A public school system in Virginia has apologized for its history of racial segregation and a more recent pattern of discriminating against Black students.
The Washington Post reports that the Loudoun County Public Schools addressed its apology on Friday to the county's Black community in a letter and video.
The county fought a school desegregation order for more than a decade after the U.S. Supreme Court ruled it illegal.
“The additional effort required and resources provided by the Black community to obtain an equal education created hardships to which other community members were not subjected,” the letter read. “Black people were denied rights and equal treatment.”
We're making it easier for you to find stories that matter with our new newsletter — The 4Front. Sign up here and get news that is important for you to your inbox.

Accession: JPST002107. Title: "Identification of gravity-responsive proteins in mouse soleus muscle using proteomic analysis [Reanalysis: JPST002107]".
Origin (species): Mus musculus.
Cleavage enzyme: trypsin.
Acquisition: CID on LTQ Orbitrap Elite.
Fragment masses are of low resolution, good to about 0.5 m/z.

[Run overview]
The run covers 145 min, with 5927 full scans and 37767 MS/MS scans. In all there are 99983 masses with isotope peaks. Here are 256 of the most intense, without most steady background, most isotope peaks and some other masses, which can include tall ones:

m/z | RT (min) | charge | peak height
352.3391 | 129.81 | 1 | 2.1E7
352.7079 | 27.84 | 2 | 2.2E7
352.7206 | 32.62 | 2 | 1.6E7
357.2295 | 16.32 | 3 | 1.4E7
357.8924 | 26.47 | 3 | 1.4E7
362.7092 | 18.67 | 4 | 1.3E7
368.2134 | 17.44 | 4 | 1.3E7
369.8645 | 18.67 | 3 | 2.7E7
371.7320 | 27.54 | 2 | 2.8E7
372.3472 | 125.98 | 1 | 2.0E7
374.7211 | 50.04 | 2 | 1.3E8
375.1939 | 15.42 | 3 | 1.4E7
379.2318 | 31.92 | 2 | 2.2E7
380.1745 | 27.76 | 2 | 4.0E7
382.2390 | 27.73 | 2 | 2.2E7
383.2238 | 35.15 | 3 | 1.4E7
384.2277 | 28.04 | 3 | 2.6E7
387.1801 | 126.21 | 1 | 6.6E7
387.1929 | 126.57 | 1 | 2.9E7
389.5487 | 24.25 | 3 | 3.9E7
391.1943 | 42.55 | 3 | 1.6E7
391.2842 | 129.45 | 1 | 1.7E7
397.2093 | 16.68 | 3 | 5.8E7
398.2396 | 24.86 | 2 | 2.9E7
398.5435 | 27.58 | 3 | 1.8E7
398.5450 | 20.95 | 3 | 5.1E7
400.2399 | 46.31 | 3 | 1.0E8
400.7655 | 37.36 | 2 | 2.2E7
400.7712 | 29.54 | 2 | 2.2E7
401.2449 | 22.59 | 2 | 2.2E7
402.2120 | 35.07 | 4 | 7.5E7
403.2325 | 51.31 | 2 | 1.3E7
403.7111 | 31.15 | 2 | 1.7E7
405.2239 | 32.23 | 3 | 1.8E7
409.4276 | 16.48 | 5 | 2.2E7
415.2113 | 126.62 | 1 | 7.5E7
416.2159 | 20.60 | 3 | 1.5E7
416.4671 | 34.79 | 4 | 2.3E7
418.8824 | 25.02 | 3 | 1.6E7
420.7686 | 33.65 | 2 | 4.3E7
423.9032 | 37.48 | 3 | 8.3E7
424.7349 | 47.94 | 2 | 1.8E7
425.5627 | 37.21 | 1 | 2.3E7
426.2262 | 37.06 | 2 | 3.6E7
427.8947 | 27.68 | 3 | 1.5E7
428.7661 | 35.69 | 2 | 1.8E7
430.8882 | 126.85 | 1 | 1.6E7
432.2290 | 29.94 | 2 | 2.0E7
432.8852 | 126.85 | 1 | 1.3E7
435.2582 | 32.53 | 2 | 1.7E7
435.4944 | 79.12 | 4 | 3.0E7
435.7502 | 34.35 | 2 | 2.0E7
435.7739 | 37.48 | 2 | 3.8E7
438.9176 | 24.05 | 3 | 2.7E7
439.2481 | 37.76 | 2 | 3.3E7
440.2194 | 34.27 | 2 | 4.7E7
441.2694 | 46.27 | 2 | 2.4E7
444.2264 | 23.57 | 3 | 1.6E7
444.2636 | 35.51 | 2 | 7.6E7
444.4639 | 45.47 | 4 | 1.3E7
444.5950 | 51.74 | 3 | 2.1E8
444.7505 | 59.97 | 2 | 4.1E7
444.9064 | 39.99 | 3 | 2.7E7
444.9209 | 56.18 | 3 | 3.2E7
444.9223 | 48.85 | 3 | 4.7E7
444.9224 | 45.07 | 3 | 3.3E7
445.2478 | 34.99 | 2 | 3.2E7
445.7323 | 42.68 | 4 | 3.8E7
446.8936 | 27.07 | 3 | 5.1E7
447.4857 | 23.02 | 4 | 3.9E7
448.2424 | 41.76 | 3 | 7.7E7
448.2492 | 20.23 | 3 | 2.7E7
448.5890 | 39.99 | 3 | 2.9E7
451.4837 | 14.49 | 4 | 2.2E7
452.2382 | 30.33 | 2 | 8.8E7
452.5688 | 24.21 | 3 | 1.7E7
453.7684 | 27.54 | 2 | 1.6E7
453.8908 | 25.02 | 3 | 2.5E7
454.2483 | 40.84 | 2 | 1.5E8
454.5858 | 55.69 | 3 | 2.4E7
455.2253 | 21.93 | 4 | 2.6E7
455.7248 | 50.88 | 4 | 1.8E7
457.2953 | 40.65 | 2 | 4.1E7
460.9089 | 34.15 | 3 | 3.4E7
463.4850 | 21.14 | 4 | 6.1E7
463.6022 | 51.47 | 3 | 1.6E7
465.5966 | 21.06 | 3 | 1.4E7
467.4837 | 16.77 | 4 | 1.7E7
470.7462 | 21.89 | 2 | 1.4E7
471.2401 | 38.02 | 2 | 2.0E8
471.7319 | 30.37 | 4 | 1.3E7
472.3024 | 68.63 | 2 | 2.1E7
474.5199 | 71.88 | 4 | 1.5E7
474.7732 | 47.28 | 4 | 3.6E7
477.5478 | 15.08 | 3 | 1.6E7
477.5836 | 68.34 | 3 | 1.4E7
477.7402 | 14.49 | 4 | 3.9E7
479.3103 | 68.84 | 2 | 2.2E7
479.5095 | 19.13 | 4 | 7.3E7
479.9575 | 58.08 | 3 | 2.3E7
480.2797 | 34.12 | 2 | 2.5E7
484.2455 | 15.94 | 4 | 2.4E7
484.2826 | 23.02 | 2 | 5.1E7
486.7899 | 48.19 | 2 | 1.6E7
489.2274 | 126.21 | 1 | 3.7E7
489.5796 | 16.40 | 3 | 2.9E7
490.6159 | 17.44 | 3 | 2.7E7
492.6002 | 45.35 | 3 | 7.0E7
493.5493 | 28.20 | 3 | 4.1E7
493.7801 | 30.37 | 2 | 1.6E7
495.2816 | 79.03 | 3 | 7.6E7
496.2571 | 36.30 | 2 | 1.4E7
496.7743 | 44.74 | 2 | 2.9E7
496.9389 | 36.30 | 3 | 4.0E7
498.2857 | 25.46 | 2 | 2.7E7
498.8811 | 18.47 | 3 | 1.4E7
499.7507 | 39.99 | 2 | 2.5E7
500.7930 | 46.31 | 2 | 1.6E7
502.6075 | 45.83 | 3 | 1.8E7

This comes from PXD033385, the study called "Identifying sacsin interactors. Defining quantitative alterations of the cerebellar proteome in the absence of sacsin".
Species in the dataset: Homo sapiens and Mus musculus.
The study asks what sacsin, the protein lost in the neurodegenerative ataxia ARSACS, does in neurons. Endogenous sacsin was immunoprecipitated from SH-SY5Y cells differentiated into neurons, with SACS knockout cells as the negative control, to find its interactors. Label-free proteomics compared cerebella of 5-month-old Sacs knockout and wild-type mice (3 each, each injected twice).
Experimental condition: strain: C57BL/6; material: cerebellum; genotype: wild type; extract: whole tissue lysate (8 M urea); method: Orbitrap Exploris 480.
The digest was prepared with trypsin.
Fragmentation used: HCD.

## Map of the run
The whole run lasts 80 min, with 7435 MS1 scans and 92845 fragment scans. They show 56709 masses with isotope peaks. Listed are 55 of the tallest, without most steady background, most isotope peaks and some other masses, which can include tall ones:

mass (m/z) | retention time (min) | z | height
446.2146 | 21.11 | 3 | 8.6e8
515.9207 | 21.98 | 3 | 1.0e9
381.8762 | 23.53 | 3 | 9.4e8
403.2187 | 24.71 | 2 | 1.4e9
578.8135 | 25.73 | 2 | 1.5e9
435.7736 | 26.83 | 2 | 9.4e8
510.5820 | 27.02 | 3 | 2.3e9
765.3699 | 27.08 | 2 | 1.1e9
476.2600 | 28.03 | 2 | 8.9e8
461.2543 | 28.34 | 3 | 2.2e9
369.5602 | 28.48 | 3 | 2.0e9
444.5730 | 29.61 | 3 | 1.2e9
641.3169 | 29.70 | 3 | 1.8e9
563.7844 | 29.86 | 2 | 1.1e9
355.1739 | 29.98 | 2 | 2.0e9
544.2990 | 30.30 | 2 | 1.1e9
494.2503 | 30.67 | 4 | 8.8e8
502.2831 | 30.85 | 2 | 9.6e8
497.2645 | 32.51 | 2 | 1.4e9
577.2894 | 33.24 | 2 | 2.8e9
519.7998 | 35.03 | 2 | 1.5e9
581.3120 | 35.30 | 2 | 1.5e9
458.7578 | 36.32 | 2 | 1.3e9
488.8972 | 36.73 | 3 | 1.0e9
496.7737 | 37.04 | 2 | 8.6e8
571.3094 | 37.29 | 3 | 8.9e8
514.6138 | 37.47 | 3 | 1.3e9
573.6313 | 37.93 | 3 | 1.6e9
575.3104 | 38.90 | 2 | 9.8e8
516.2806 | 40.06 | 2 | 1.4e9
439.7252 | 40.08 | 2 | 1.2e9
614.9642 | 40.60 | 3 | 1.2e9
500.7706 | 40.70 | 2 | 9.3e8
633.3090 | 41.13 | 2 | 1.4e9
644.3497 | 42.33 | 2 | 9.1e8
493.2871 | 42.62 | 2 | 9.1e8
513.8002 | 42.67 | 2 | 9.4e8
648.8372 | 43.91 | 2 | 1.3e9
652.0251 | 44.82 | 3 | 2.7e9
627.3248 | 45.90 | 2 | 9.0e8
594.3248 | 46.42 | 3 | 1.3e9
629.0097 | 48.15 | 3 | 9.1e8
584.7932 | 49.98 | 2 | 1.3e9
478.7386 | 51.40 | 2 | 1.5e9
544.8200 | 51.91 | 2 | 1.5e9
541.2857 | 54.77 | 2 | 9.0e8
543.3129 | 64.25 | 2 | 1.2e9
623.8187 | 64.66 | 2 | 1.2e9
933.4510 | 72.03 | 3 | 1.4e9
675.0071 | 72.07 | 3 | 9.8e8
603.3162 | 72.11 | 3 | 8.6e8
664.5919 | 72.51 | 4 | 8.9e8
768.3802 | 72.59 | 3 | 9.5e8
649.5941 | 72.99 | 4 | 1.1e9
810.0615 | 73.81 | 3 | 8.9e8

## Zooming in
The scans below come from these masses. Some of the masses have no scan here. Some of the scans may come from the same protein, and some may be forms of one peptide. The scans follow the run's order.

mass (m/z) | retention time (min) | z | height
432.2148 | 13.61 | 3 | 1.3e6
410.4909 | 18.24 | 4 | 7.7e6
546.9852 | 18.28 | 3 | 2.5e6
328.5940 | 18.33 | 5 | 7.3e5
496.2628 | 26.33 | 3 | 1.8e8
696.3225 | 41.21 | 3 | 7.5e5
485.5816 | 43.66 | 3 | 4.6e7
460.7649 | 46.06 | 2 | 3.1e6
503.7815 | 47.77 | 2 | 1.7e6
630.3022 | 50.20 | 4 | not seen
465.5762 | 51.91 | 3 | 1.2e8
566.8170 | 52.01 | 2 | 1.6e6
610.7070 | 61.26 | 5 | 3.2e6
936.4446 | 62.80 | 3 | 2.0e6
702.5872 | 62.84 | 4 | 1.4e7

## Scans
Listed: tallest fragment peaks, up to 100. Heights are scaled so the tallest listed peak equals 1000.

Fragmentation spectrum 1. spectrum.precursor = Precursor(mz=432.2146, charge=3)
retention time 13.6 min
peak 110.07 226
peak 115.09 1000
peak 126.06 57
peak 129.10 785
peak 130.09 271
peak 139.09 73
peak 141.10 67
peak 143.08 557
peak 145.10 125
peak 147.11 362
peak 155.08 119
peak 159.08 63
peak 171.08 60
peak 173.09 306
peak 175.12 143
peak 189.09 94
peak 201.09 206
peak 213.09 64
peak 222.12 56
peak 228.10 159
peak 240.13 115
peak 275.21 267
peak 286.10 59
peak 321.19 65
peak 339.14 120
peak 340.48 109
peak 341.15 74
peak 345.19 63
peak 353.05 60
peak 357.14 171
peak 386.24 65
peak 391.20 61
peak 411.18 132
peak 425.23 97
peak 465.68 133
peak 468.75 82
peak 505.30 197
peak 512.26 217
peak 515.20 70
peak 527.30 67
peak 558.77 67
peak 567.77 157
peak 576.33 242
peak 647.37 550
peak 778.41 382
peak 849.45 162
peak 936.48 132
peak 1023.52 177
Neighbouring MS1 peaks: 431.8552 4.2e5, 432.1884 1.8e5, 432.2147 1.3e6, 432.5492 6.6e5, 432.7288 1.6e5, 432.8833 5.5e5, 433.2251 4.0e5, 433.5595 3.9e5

Michelle Thomas, president of the local NAACP, questioned whether the apology is genuine.
“We feel it is more word than action,” Thomas said.
Rob Doolittle, a spokesman for the schools system, said the apology is only one step in the county’s plan to fight systemic racism.
Washington, D.C., Maryland and Virginia local news, events and information
The school district, one of the country’s wealthiest, is 7 percent African American, 18 percent Hispanic, 25 percent Asian and 44 percent White.